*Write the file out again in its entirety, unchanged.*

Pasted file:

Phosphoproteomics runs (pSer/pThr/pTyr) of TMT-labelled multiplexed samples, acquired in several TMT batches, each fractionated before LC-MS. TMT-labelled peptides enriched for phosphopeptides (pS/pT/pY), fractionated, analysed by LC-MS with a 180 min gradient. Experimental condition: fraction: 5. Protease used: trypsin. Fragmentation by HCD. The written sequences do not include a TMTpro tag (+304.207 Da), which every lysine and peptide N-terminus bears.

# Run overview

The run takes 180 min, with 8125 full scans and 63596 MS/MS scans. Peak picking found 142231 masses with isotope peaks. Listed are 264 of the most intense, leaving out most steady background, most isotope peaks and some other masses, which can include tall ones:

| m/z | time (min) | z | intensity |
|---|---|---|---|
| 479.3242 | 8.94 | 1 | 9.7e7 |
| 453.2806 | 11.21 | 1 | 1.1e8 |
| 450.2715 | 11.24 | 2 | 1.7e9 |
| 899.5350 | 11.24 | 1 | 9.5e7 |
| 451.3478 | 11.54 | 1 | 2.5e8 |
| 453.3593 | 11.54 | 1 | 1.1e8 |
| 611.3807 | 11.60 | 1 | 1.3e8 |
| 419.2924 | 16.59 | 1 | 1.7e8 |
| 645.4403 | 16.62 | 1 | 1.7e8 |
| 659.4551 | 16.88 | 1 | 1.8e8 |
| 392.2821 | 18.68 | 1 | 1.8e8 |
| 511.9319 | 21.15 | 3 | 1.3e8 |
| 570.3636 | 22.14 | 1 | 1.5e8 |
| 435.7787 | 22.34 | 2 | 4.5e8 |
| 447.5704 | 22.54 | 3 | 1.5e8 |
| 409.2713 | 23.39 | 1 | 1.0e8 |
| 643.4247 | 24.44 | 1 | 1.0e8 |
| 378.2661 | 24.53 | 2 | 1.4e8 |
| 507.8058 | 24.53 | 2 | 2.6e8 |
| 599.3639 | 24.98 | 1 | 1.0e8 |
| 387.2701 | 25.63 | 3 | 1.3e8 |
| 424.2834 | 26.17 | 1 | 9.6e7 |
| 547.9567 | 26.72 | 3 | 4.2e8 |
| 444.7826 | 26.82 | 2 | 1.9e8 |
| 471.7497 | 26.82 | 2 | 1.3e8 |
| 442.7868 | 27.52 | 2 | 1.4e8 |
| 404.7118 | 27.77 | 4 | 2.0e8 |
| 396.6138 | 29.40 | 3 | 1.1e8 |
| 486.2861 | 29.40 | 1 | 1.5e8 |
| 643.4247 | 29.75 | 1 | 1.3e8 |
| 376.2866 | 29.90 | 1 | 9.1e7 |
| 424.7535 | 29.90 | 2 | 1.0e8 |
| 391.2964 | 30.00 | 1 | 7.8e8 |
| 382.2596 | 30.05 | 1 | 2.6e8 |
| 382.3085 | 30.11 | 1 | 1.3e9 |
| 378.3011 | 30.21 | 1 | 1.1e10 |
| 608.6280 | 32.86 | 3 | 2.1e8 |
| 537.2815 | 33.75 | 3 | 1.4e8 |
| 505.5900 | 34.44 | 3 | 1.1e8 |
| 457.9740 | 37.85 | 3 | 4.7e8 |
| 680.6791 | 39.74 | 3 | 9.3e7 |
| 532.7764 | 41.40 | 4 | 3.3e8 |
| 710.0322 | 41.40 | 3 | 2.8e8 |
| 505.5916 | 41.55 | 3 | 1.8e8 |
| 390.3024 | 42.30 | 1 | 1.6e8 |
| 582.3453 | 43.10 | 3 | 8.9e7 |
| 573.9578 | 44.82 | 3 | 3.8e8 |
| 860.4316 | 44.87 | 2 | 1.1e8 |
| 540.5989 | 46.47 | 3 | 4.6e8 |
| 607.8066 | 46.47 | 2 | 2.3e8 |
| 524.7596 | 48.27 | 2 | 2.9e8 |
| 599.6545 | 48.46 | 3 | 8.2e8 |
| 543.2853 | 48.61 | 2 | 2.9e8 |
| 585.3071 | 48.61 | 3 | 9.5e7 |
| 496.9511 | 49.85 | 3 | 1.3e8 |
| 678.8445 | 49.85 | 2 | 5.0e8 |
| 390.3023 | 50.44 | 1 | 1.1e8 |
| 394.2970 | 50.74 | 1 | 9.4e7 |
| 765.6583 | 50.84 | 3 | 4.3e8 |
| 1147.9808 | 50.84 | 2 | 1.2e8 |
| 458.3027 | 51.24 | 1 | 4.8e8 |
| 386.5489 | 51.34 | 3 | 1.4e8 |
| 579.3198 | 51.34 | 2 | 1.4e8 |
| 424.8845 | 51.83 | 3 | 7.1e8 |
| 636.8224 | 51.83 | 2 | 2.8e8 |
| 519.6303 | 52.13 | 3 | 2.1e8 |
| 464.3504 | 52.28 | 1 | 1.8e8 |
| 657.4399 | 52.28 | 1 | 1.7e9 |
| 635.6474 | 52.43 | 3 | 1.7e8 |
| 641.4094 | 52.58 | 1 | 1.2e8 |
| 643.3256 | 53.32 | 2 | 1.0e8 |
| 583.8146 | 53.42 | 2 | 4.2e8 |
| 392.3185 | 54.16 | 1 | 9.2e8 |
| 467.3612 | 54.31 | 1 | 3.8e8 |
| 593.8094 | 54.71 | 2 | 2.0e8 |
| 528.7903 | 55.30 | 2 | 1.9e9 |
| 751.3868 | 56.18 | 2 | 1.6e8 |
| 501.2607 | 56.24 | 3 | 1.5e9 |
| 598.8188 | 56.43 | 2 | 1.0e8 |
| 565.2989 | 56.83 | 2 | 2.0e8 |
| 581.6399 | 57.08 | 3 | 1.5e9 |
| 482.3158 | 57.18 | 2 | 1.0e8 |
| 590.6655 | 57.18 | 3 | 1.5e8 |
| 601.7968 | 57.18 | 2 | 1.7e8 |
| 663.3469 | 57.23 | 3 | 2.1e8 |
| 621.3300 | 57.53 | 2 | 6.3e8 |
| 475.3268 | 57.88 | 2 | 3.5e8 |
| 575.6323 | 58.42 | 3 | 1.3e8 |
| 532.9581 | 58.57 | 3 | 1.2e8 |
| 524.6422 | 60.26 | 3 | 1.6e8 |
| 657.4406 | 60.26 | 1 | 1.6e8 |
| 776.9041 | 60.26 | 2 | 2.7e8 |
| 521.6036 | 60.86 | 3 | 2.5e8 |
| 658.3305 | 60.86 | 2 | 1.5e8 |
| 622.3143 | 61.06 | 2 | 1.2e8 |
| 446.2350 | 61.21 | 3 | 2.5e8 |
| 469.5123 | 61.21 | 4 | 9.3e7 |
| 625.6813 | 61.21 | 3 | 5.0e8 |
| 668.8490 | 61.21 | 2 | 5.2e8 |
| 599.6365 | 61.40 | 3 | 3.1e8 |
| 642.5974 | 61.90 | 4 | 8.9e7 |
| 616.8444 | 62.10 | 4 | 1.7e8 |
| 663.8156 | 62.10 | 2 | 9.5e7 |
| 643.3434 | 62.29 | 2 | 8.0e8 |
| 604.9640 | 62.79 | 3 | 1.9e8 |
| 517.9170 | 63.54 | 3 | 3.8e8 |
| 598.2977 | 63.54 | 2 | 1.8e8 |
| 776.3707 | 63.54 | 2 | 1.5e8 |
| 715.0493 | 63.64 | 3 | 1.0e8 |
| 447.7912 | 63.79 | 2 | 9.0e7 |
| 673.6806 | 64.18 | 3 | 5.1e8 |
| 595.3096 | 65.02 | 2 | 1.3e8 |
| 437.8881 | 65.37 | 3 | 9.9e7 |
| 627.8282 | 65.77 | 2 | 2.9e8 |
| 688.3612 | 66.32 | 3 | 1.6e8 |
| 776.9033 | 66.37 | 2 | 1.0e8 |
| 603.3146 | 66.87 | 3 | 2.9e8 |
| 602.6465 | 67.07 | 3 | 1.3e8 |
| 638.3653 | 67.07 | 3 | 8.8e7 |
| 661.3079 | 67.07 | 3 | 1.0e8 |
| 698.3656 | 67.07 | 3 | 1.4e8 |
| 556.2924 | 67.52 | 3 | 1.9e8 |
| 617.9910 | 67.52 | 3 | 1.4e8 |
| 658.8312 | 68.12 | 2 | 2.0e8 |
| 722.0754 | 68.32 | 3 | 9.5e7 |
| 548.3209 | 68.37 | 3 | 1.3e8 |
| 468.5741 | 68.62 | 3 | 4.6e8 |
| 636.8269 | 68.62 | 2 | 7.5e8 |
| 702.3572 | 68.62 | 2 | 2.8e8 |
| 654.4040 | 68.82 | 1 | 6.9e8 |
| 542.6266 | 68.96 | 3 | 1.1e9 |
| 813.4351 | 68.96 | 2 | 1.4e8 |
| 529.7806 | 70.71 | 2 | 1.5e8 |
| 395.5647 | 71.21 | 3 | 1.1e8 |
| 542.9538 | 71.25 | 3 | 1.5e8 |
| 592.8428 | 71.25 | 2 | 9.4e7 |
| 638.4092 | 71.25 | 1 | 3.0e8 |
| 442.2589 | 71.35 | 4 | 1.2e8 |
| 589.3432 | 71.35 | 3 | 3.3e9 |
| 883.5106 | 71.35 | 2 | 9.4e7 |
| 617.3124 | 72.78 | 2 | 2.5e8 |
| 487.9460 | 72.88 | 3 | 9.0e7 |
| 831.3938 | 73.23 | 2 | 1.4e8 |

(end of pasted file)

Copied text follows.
Phosphoproteomics runs (pSer/pThr/pTyr) of TMT-labelled multiplexed samples, acquired in several TMT batches, each fractionated before LC-MS. TMT-labelled peptides enriched for phosphopeptides (pS/pT/pY), fractionated, analysed by LC-MS with a 180 min gradient. Experimental condition: fraction: 5. Protease used: trypsin. Fragmentation by HCD. The written sequences do not include a TMTpro tag (+304.207 Da), which every lysine and peptide N-terminus bears.

# Run overview

The run takes 180 min, with 8125 full scans and 63596 MS/MS scans. Peak picking found 142231 masses with isotope peaks. Listed are 264 of the most intense, leaving out most steady background, most isotope peaks and some other masses, which can include tall ones:

| m/z | time (min) | z | intensity |
|---|---|---|---|
| 479.3242 | 8.94 | 1 | 9.7e7 |
| 453.2806 | 11.21 | 1 | 1.1e8 |
| 450.2715 | 11.24 | 2 | 1.7e9 |
| 899.5350 | 11.24 | 1 | 9.5e7 |
| 451.3478 | 11.54 | 1 | 2.5e8 |
| 453.3593 | 11.54 | 1 | 1.1e8 |
| 611.3807 | 11.60 | 1 | 1.3e8 |
| 419.2924 | 16.59 | 1 | 1.7e8 |
| 645.4403 | 16.62 | 1 | 1.7e8 |
| 659.4551 | 16.88 | 1 | 1.8e8 |
| 392.2821 | 18.68 | 1 | 1.8e8 |
| 511.9319 | 21.15 | 3 | 1.3e8 |
| 570.3636 | 22.14 | 1 | 1.5e8 |
| 435.7787 | 22.34 | 2 | 4.5e8 |
| 447.5704 | 22.54 | 3 | 1.5e8 |
| 409.2713 | 23.39 | 1 | 1.0e8 |
| 643.4247 | 24.44 | 1 | 1.0e8 |
| 378.2661 | 24.53 | 2 | 1.4e8 |
| 507.8058 | 24.53 | 2 | 2.6e8 |
| 599.3639 | 24.98 | 1 | 1.0e8 |
| 387.2701 | 25.63 | 3 | 1.3e8 |
| 424.2834 | 26.17 | 1 | 9.6e7 |
| 547.9567 | 26.72 | 3 | 4.2e8 |
| 444.7826 | 26.82 | 2 | 1.9e8 |
| 471.7497 | 26.82 | 2 | 1.3e8 |
| 442.7868 | 27.52 | 2 | 1.4e8 |
| 404.7118 | 27.77 | 4 | 2.0e8 |
| 396.6138 | 29.40 | 3 | 1.1e8 |
| 486.2861 | 29.40 | 1 | 1.5e8 |
| 643.4247 | 29.75 | 1 | 1.3e8 |
| 376.2866 | 29.90 | 1 | 9.1e7 |
| 424.7535 | 29.90 | 2 | 1.0e8 |
| 391.2964 | 30.00 | 1 | 7.8e8 |
| 382.2596 | 30.05 | 1 | 2.6e8 |
| 382.3085 | 30.11 | 1 | 1.3e9 |
| 378.3011 | 30.21 | 1 | 1.1e10 |
| 608.6280 | 32.86 | 3 | 2.1e8 |
| 537.2815 | 33.75 | 3 | 1.4e8 |
| 505.5900 | 34.44 | 3 | 1.1e8 |
| 457.9740 | 37.85 | 3 | 4.7e8 |
| 680.6791 | 39.74 | 3 | 9.3e7 |
| 532.7764 | 41.40 | 4 | 3.3e8 |
| 710.0322 | 41.40 | 3 | 2.8e8 |
| 505.5916 | 41.55 | 3 | 1.8e8 |
| 390.3024 | 42.30 | 1 | 1.6e8 |
| 582.3453 | 43.10 | 3 | 8.9e7 |
| 573.9578 | 44.82 | 3 | 3.8e8 |
| 860.4316 | 44.87 | 2 | 1.1e8 |
| 540.5989 | 46.47 | 3 | 4.6e8 |
| 607.8066 | 46.47 | 2 | 2.3e8 |
| 524.7596 | 48.27 | 2 | 2.9e8 |
| 599.6545 | 48.46 | 3 | 8.2e8 |
| 543.2853 | 48.61 | 2 | 2.9e8 |
| 585.3071 | 48.61 | 3 | 9.5e7 |
| 496.9511 | 49.85 | 3 | 1.3e8 |
| 678.8445 | 49.85 | 2 | 5.0e8 |
| 390.3023 | 50.44 | 1 | 1.1e8 |
| 394.2970 | 50.74 | 1 | 9.4e7 |
| 765.6583 | 50.84 | 3 | 4.3e8 |
| 1147.9808 | 50.84 | 2 | 1.2e8 |
| 458.3027 | 51.24 | 1 | 4.8e8 |
| 386.5489 | 51.34 | 3 | 1.4e8 |
| 579.3198 | 51.34 | 2 | 1.4e8 |
| 424.8845 | 51.83 | 3 | 7.1e8 |
| 636.8224 | 51.83 | 2 | 2.8e8 |
| 519.6303 | 52.13 | 3 | 2.1e8 |
| 464.3504 | 52.28 | 1 | 1.8e8 |
| 657.4399 | 52.28 | 1 | 1.7e9 |
| 635.6474 | 52.43 | 3 | 1.7e8 |
| 641.4094 | 52.58 | 1 | 1.2e8 |
| 643.3256 | 53.32 | 2 | 1.0e8 |
| 583.8146 | 53.42 | 2 | 4.2e8 |
| 392.3185 | 54.16 | 1 | 9.2e8 |
| 467.3612 | 54.31 | 1 | 3.8e8 |
| 593.8094 | 54.71 | 2 | 2.0e8 |
| 528.7903 | 55.30 | 2 | 1.9e9 |
| 751.3868 | 56.18 | 2 | 1.6e8 |
| 501.2607 | 56.24 | 3 | 1.5e9 |
| 598.8188 | 56.43 | 2 | 1.0e8 |
| 565.2989 | 56.83 | 2 | 2.0e8 |
| 581.6399 | 57.08 | 3 | 1.5e9 |
| 482.3158 | 57.18 | 2 | 1.0e8 |
| 590.6655 | 57.18 | 3 | 1.5e8 |
| 601.7968 | 57.18 | 2 | 1.7e8 |
| 663.3469 | 57.23 | 3 | 2.1e8 |
| 621.3300 | 57.53 | 2 | 6.3e8 |
| 475.3268 | 57.88 | 2 | 3.5e8 |
| 575.6323 | 58.42 | 3 | 1.3e8 |
| 532.9581 | 58.57 | 3 | 1.2e8 |
| 524.6422 | 60.26 | 3 | 1.6e8 |
| 657.4406 | 60.26 | 1 | 1.6e8 |
| 776.9041 | 60.26 | 2 | 2.7e8 |
| 521.6036 | 60.86 | 3 | 2.5e8 |
| 658.3305 | 60.86 | 2 | 1.5e8 |
| 622.3143 | 61.06 | 2 | 1.2e8 |
| 446.2350 | 61.21 | 3 | 2.5e8 |
| 469.5123 | 61.21 | 4 | 9.3e7 |
| 625.6813 | 61.21 | 3 | 5.0e8 |
| 668.8490 | 61.21 | 2 | 5.2e8 |
| 599.6365 | 61.40 | 3 | 3.1e8 |
| 642.5974 | 61.90 | 4 | 8.9e7 |
| 616.8444 | 62.10 | 4 | 1.7e8 |
| 663.8156 | 62.10 | 2 | 9.5e7 |
| 643.3434 | 62.29 | 2 | 8.0e8 |
| 604.9640 | 62.79 | 3 | 1.9e8 |
| 517.9170 | 63.54 | 3 | 3.8e8 |
| 598.2977 | 63.54 | 2 | 1.8e8 |
| 776.3707 | 63.54 | 2 | 1.5e8 |
| 715.0493 | 63.64 | 3 | 1.0e8 |
| 447.7912 | 63.79 | 2 | 9.0e7 |
| 673.6806 | 64.18 | 3 | 5.1e8 |
| 595.3096 | 65.02 | 2 | 1.3e8 |
| 437.8881 | 65.37 | 3 | 9.9e7 |
| 627.8282 | 65.77 | 2 | 2.9e8 |
| 688.3612 | 66.32 | 3 | 1.6e8 |
| 776.9033 | 66.37 | 2 | 1.0e8 |
| 603.3146 | 66.87 | 3 | 2.9e8 |
| 602.6465 | 67.07 | 3 | 1.3e8 |
| 638.3653 | 67.07 | 3 | 8.8e7 |
| 661.3079 | 67.07 | 3 | 1.0e8 |
| 698.3656 | 67.07 | 3 | 1.4e8 |
| 556.2924 | 67.52 | 3 | 1.9e8 |
| 617.9910 | 67.52 | 3 | 1.4e8 |
| 658.8312 | 68.12 | 2 | 2.0e8 |
| 722.0754 | 68.32 | 3 | 9.5e7 |
| 548.3209 | 68.37 | 3 | 1.3e8 |
| 468.5741 | 68.62 | 3 | 4.6e8 |
| 636.8269 | 68.62 | 2 | 7.5e8 |
| 702.3572 | 68.62 | 2 | 2.8e8 |
| 654.4040 | 68.82 | 1 | 6.9e8 |
| 542.6266 | 68.96 | 3 | 1.1e9 |
| 813.4351 | 68.96 | 2 | 1.4e8 |
| 529.7806 | 70.71 | 2 | 1.5e8 |
| 395.5647 | 71.21 | 3 | 1.1e8 |
| 542.9538 | 71.25 | 3 | 1.5e8 |
| 592.8428 | 71.25 | 2 | 9.4e7 |
| 638.4092 | 71.25 | 1 | 3.0e8 |
| 442.2589 | 71.35 | 4 | 1.2e8 |
| 589.3432 | 71.35 | 3 | 3.3e9 |
| 883.5106 | 71.35 | 2 | 9.4e7 |
| 617.3124 | 72.78 | 2 | 2.5e8 |
| 487.9460 | 72.88 | 3 | 9.0e7 |
| 831.3938 | 73.23 | 2 | 1.4e8 |